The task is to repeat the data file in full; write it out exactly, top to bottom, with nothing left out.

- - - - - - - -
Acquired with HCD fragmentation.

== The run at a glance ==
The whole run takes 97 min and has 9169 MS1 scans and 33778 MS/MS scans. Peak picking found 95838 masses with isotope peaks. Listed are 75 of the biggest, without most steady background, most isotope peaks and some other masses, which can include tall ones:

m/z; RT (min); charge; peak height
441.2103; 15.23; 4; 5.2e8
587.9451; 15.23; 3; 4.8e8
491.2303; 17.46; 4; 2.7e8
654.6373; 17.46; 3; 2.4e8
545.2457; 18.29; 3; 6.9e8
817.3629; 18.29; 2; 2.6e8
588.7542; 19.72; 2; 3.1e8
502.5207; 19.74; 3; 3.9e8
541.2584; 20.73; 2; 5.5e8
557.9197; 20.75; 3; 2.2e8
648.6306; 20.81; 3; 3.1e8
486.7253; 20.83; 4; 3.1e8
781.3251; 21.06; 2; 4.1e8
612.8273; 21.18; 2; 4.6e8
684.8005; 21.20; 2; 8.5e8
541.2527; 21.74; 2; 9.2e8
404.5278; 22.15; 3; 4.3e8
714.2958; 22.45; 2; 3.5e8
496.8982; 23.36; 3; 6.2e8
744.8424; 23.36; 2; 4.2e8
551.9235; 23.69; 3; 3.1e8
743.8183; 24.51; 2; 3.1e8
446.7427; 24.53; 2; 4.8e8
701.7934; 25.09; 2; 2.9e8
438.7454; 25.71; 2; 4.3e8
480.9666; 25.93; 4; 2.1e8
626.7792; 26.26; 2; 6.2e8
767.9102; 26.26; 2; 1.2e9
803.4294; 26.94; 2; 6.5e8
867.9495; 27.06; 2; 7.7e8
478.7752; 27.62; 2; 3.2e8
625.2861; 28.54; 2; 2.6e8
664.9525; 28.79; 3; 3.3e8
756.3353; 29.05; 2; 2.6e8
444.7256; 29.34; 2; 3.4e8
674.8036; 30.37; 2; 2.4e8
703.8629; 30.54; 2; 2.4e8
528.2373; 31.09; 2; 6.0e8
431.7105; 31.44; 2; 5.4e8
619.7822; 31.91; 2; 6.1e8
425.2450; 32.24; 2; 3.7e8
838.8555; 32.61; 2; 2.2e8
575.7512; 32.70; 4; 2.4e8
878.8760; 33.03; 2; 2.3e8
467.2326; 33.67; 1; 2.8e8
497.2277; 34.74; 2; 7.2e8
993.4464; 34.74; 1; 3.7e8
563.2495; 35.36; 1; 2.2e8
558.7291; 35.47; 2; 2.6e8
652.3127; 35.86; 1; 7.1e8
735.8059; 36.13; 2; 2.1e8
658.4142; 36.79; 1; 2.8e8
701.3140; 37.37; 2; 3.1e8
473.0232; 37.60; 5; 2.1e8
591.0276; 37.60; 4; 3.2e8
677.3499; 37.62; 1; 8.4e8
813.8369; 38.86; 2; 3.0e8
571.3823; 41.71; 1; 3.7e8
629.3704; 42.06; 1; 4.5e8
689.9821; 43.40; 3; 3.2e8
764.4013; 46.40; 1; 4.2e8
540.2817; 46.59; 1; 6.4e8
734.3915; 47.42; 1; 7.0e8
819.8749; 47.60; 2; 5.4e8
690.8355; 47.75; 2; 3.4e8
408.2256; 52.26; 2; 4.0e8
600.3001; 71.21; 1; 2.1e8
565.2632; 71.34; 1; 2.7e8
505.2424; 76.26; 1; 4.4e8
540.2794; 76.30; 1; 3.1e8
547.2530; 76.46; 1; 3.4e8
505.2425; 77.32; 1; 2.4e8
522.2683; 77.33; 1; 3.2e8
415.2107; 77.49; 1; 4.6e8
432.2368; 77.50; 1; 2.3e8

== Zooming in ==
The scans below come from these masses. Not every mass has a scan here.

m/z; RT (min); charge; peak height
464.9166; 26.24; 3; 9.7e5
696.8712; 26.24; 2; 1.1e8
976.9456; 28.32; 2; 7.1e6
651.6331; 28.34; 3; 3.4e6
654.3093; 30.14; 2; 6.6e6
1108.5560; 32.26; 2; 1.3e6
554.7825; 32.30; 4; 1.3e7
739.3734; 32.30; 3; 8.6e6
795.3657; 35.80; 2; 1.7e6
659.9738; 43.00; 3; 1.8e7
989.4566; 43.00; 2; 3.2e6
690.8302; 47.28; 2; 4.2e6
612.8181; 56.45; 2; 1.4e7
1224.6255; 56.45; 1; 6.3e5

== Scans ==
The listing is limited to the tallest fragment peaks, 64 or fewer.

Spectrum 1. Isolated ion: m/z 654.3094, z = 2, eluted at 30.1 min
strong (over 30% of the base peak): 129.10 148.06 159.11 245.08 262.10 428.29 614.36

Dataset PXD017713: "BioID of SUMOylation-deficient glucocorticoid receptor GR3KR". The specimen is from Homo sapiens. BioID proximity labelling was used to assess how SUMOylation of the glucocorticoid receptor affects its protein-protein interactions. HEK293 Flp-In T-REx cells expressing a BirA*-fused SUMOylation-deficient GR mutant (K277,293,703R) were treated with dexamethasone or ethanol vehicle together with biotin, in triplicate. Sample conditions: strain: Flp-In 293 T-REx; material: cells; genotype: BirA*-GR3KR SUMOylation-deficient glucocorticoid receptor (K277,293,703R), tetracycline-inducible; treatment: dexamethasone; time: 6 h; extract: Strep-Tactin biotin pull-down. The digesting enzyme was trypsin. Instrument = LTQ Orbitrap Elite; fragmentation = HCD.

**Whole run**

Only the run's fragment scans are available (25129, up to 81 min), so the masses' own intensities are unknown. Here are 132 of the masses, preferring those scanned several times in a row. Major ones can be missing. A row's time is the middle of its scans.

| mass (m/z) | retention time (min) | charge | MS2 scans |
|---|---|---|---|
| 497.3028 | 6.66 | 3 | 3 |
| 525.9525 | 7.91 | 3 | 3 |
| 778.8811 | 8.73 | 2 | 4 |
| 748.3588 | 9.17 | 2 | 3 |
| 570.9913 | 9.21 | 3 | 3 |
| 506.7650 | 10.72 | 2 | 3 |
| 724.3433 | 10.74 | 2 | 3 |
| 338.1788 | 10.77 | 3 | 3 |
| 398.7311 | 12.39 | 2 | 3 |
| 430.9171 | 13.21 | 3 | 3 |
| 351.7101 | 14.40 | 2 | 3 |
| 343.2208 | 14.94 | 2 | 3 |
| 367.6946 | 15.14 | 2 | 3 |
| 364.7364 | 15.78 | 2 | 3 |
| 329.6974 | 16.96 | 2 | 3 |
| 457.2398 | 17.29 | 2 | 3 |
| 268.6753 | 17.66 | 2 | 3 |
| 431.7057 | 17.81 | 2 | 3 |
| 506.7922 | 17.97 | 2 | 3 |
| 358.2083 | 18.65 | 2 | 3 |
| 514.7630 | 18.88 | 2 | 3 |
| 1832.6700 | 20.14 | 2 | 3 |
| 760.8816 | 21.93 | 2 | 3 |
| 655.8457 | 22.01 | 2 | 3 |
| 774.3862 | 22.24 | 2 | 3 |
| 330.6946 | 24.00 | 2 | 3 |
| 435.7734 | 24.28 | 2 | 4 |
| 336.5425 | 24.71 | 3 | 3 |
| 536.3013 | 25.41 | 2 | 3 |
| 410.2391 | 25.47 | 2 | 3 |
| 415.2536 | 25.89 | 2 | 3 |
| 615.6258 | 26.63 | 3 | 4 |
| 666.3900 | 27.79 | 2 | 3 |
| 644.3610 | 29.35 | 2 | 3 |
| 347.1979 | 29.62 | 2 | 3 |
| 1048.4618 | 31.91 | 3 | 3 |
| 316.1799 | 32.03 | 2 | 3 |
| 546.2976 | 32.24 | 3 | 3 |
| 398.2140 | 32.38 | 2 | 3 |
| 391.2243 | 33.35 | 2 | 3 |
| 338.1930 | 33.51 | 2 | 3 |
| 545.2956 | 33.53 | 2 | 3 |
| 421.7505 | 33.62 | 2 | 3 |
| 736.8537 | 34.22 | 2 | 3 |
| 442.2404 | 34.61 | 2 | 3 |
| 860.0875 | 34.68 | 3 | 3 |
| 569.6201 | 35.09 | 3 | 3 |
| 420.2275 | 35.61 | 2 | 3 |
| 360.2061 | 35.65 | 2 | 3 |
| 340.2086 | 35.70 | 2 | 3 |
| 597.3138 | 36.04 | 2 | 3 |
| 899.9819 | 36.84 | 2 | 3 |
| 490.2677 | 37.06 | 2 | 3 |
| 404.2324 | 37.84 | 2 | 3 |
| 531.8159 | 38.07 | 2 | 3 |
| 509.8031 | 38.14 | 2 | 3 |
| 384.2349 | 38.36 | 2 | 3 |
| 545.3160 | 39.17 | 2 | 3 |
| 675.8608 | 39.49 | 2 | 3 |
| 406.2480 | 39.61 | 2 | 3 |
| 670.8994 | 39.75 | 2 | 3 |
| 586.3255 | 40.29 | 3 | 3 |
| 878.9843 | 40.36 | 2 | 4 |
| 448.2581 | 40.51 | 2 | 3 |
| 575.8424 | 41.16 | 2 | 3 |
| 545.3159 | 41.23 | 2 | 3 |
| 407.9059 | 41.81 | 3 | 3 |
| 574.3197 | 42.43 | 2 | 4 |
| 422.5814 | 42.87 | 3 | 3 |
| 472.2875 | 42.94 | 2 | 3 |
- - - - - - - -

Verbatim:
Acquired with HCD fragmentation.

== The run at a glance ==
The whole run takes 97 min and has 9169 MS1 scans and 33778 MS/MS scans. Peak picking found 95838 masses with isotope peaks. Listed are 75 of the biggest, without most steady background, most isotope peaks and some other masses, which can include tall ones:

m/z; RT (min); charge; peak height
441.2103; 15.23; 4; 5.2e8
587.9451; 15.23; 3; 4.8e8
491.2303; 17.46; 4; 2.7e8
654.6373; 17.46; 3; 2.4e8
545.2457; 18.29; 3; 6.9e8
817.3629; 18.29; 2; 2.6e8
588.7542; 19.72; 2; 3.1e8
502.5207; 19.74; 3; 3.9e8
541.2584; 20.73; 2; 5.5e8
557.9197; 20.75; 3; 2.2e8
648.6306; 20.81; 3; 3.1e8
486.7253; 20.83; 4; 3.1e8
781.3251; 21.06; 2; 4.1e8
612.8273; 21.18; 2; 4.6e8
684.8005; 21.20; 2; 8.5e8
541.2527; 21.74; 2; 9.2e8
404.5278; 22.15; 3; 4.3e8
714.2958; 22.45; 2; 3.5e8
496.8982; 23.36; 3; 6.2e8
744.8424; 23.36; 2; 4.2e8
551.9235; 23.69; 3; 3.1e8
743.8183; 24.51; 2; 3.1e8
446.7427; 24.53; 2; 4.8e8
701.7934; 25.09; 2; 2.9e8
438.7454; 25.71; 2; 4.3e8
480.9666; 25.93; 4; 2.1e8
626.7792; 26.26; 2; 6.2e8
767.9102; 26.26; 2; 1.2e9
803.4294; 26.94; 2; 6.5e8
867.9495; 27.06; 2; 7.7e8
478.7752; 27.62; 2; 3.2e8
625.2861; 28.54; 2; 2.6e8
664.9525; 28.79; 3; 3.3e8
756.3353; 29.05; 2; 2.6e8
444.7256; 29.34; 2; 3.4e8
674.8036; 30.37; 2; 2.4e8
703.8629; 30.54; 2; 2.4e8
528.2373; 31.09; 2; 6.0e8
431.7105; 31.44; 2; 5.4e8
619.7822; 31.91; 2; 6.1e8
425.2450; 32.24; 2; 3.7e8
838.8555; 32.61; 2; 2.2e8
575.7512; 32.70; 4; 2.4e8
878.8760; 33.03; 2; 2.3e8
467.2326; 33.67; 1; 2.8e8
497.2277; 34.74; 2; 7.2e8
993.4464; 34.74; 1; 3.7e8
563.2495; 35.36; 1; 2.2e8
558.7291; 35.47; 2; 2.6e8
652.3127; 35.86; 1; 7.1e8
735.8059; 36.13; 2; 2.1e8
658.4142; 36.79; 1; 2.8e8
701.3140; 37.37; 2; 3.1e8
473.0232; 37.60; 5; 2.1e8
591.0276; 37.60; 4; 3.2e8
677.3499; 37.62; 1; 8.4e8
813.8369; 38.86; 2; 3.0e8
571.3823; 41.71; 1; 3.7e8
629.3704; 42.06; 1; 4.5e8
689.9821; 43.40; 3; 3.2e8
764.4013; 46.40; 1; 4.2e8
540.2817; 46.59; 1; 6.4e8
734.3915; 47.42; 1; 7.0e8
819.8749; 47.60; 2; 5.4e8
690.8355; 47.75; 2; 3.4e8
408.2256; 52.26; 2; 4.0e8
600.3001; 71.21; 1; 2.1e8
565.2632; 71.34; 1; 2.7e8
505.2424; 76.26; 1; 4.4e8
540.2794; 76.30; 1; 3.1e8
547.2530; 76.46; 1; 3.4e8
505.2425; 77.32; 1; 2.4e8
522.2683; 77.33; 1; 3.2e8
415.2107; 77.49; 1; 4.6e8
432.2368; 77.50; 1; 2.3e8

== Zooming in ==
The scans below come from these masses. Not every mass has a scan here.

m/z; RT (min); charge; peak height
464.9166; 26.24; 3; 9.7e5
696.8712; 26.24; 2; 1.1e8
976.9456; 28.32; 2; 7.1e6
651.6331; 28.34; 3; 3.4e6
654.3093; 30.14; 2; 6.6e6
1108.5560; 32.26; 2; 1.3e6
554.7825; 32.30; 4; 1.3e7
739.3734; 32.30; 3; 8.6e6
795.3657; 35.80; 2; 1.7e6
659.9738; 43.00; 3; 1.8e7
989.4566; 43.00; 2; 3.2e6
690.8302; 47.28; 2; 4.2e6
612.8181; 56.45; 2; 1.4e7
1224.6255; 56.45; 1; 6.3e5

== Scans ==
The listing is limited to the tallest fragment peaks, 64 or fewer.

Spectrum 1. Isolated ion: m/z 654.3094, z = 2, eluted at 30.1 min
strong (over 30% of the base peak): 129.10 148.06 159.11 245.08 262.10 428.29 614.36

Dataset PXD017713: "BioID of SUMOylation-deficient glucocorticoid receptor GR3KR". The specimen is from Homo sapiens. BioID proximity labelling was used to assess how SUMOylation of the glucocorticoid receptor affects its protein-protein interactions. HEK293 Flp-In T-REx cells expressing a BirA*-fused SUMOylation-deficient GR mutant (K277,293,703R) were treated with dexamethasone or ethanol vehicle together with biotin, in triplicate. Sample conditions: strain: Flp-In 293 T-REx; material: cells; genotype: BirA*-GR3KR SUMOylation-deficient glucocorticoid receptor (K277,293,703R), tetracycline-inducible; treatment: dexamethasone; time: 6 h; extract: Strep-Tactin biotin pull-down. The digesting enzyme was trypsin. Instrument = LTQ Orbitrap Elite; fragmentation = HCD.

**Whole run**

Only the run's fragment scans are available (25129, up to 81 min), so the masses' own intensities are unknown. Here are 132 of the masses, preferring those scanned several times in a row. Major ones can be missing. A row's time is the middle of its scans.

| mass (m/z) | retention time (min) | charge | MS2 scans |
|---|---|---|---|
| 497.3028 | 6.66 | 3 | 3 |
| 525.9525 | 7.91 | 3 | 3 |
| 778.8811 | 8.73 | 2 | 4 |
| 748.3588 | 9.17 | 2 | 3 |
| 570.9913 | 9.21 | 3 | 3 |
| 506.7650 | 10.72 | 2 | 3 |
| 724.3433 | 10.74 | 2 | 3 |
| 338.1788 | 10.77 | 3 | 3 |
| 398.7311 | 12.39 | 2 | 3 |
| 430.9171 | 13.21 | 3 | 3 |
| 351.7101 | 14.40 | 2 | 3 |
| 343.2208 | 14.94 | 2 | 3 |
| 367.6946 | 15.14 | 2 | 3 |
| 364.7364 | 15.78 | 2 | 3 |
| 329.6974 | 16.96 | 2 | 3 |
| 457.2398 | 17.29 | 2 | 3 |
| 268.6753 | 17.66 | 2 | 3 |
| 431.7057 | 17.81 | 2 | 3 |
| 506.7922 | 17.97 | 2 | 3 |
| 358.2083 | 18.65 | 2 | 3 |
| 514.7630 | 18.88 | 2 | 3 |
| 1832.6700 | 20.14 | 2 | 3 |
| 760.8816 | 21.93 | 2 | 3 |
| 655.8457 | 22.01 | 2 | 3 |
| 774.3862 | 22.24 | 2 | 3 |
| 330.6946 | 24.00 | 2 | 3 |
| 435.7734 | 24.28 | 2 | 4 |
| 336.5425 | 24.71 | 3 | 3 |
| 536.3013 | 25.41 | 2 | 3 |
| 410.2391 | 25.47 | 2 | 3 |
| 415.2536 | 25.89 | 2 | 3 |
| 615.6258 | 26.63 | 3 | 4 |
| 666.3900 | 27.79 | 2 | 3 |
| 644.3610 | 29.35 | 2 | 3 |
| 347.1979 | 29.62 | 2 | 3 |
| 1048.4618 | 31.91 | 3 | 3 |
| 316.1799 | 32.03 | 2 | 3 |
| 546.2976 | 32.24 | 3 | 3 |
| 398.2140 | 32.38 | 2 | 3 |
| 391.2243 | 33.35 | 2 | 3 |
| 338.1930 | 33.51 | 2 | 3 |
| 545.2956 | 33.53 | 2 | 3 |
| 421.7505 | 33.62 | 2 | 3 |
| 736.8537 | 34.22 | 2 | 3 |
| 442.2404 | 34.61 | 2 | 3 |
| 860.0875 | 34.68 | 3 | 3 |
| 569.6201 | 35.09 | 3 | 3 |
| 420.2275 | 35.61 | 2 | 3 |
| 360.2061 | 35.65 | 2 | 3 |
| 340.2086 | 35.70 | 2 | 3 |
| 597.3138 | 36.04 | 2 | 3 |
| 899.9819 | 36.84 | 2 | 3 |
| 490.2677 | 37.06 | 2 | 3 |
| 404.2324 | 37.84 | 2 | 3 |
| 531.8159 | 38.07 | 2 | 3 |
| 509.8031 | 38.14 | 2 | 3 |
| 384.2349 | 38.36 | 2 | 3 |
| 545.3160 | 39.17 | 2 | 3 |
| 675.8608 | 39.49 | 2 | 3 |
| 406.2480 | 39.61 | 2 | 3 |
| 670.8994 | 39.75 | 2 | 3 |
| 586.3255 | 40.29 | 3 | 3 |
| 878.9843 | 40.36 | 2 | 4 |
| 448.2581 | 40.51 | 2 | 3 |
| 575.8424 | 41.16 | 2 | 3 |
| 545.3159 | 41.23 | 2 | 3 |
| 407.9059 | 41.81 | 3 | 3 |
| 574.3197 | 42.43 | 2 | 4 |
| 422.5814 | 42.87 | 3 | 3 |
| 472.2875 | 42.94 | 2 | 3 |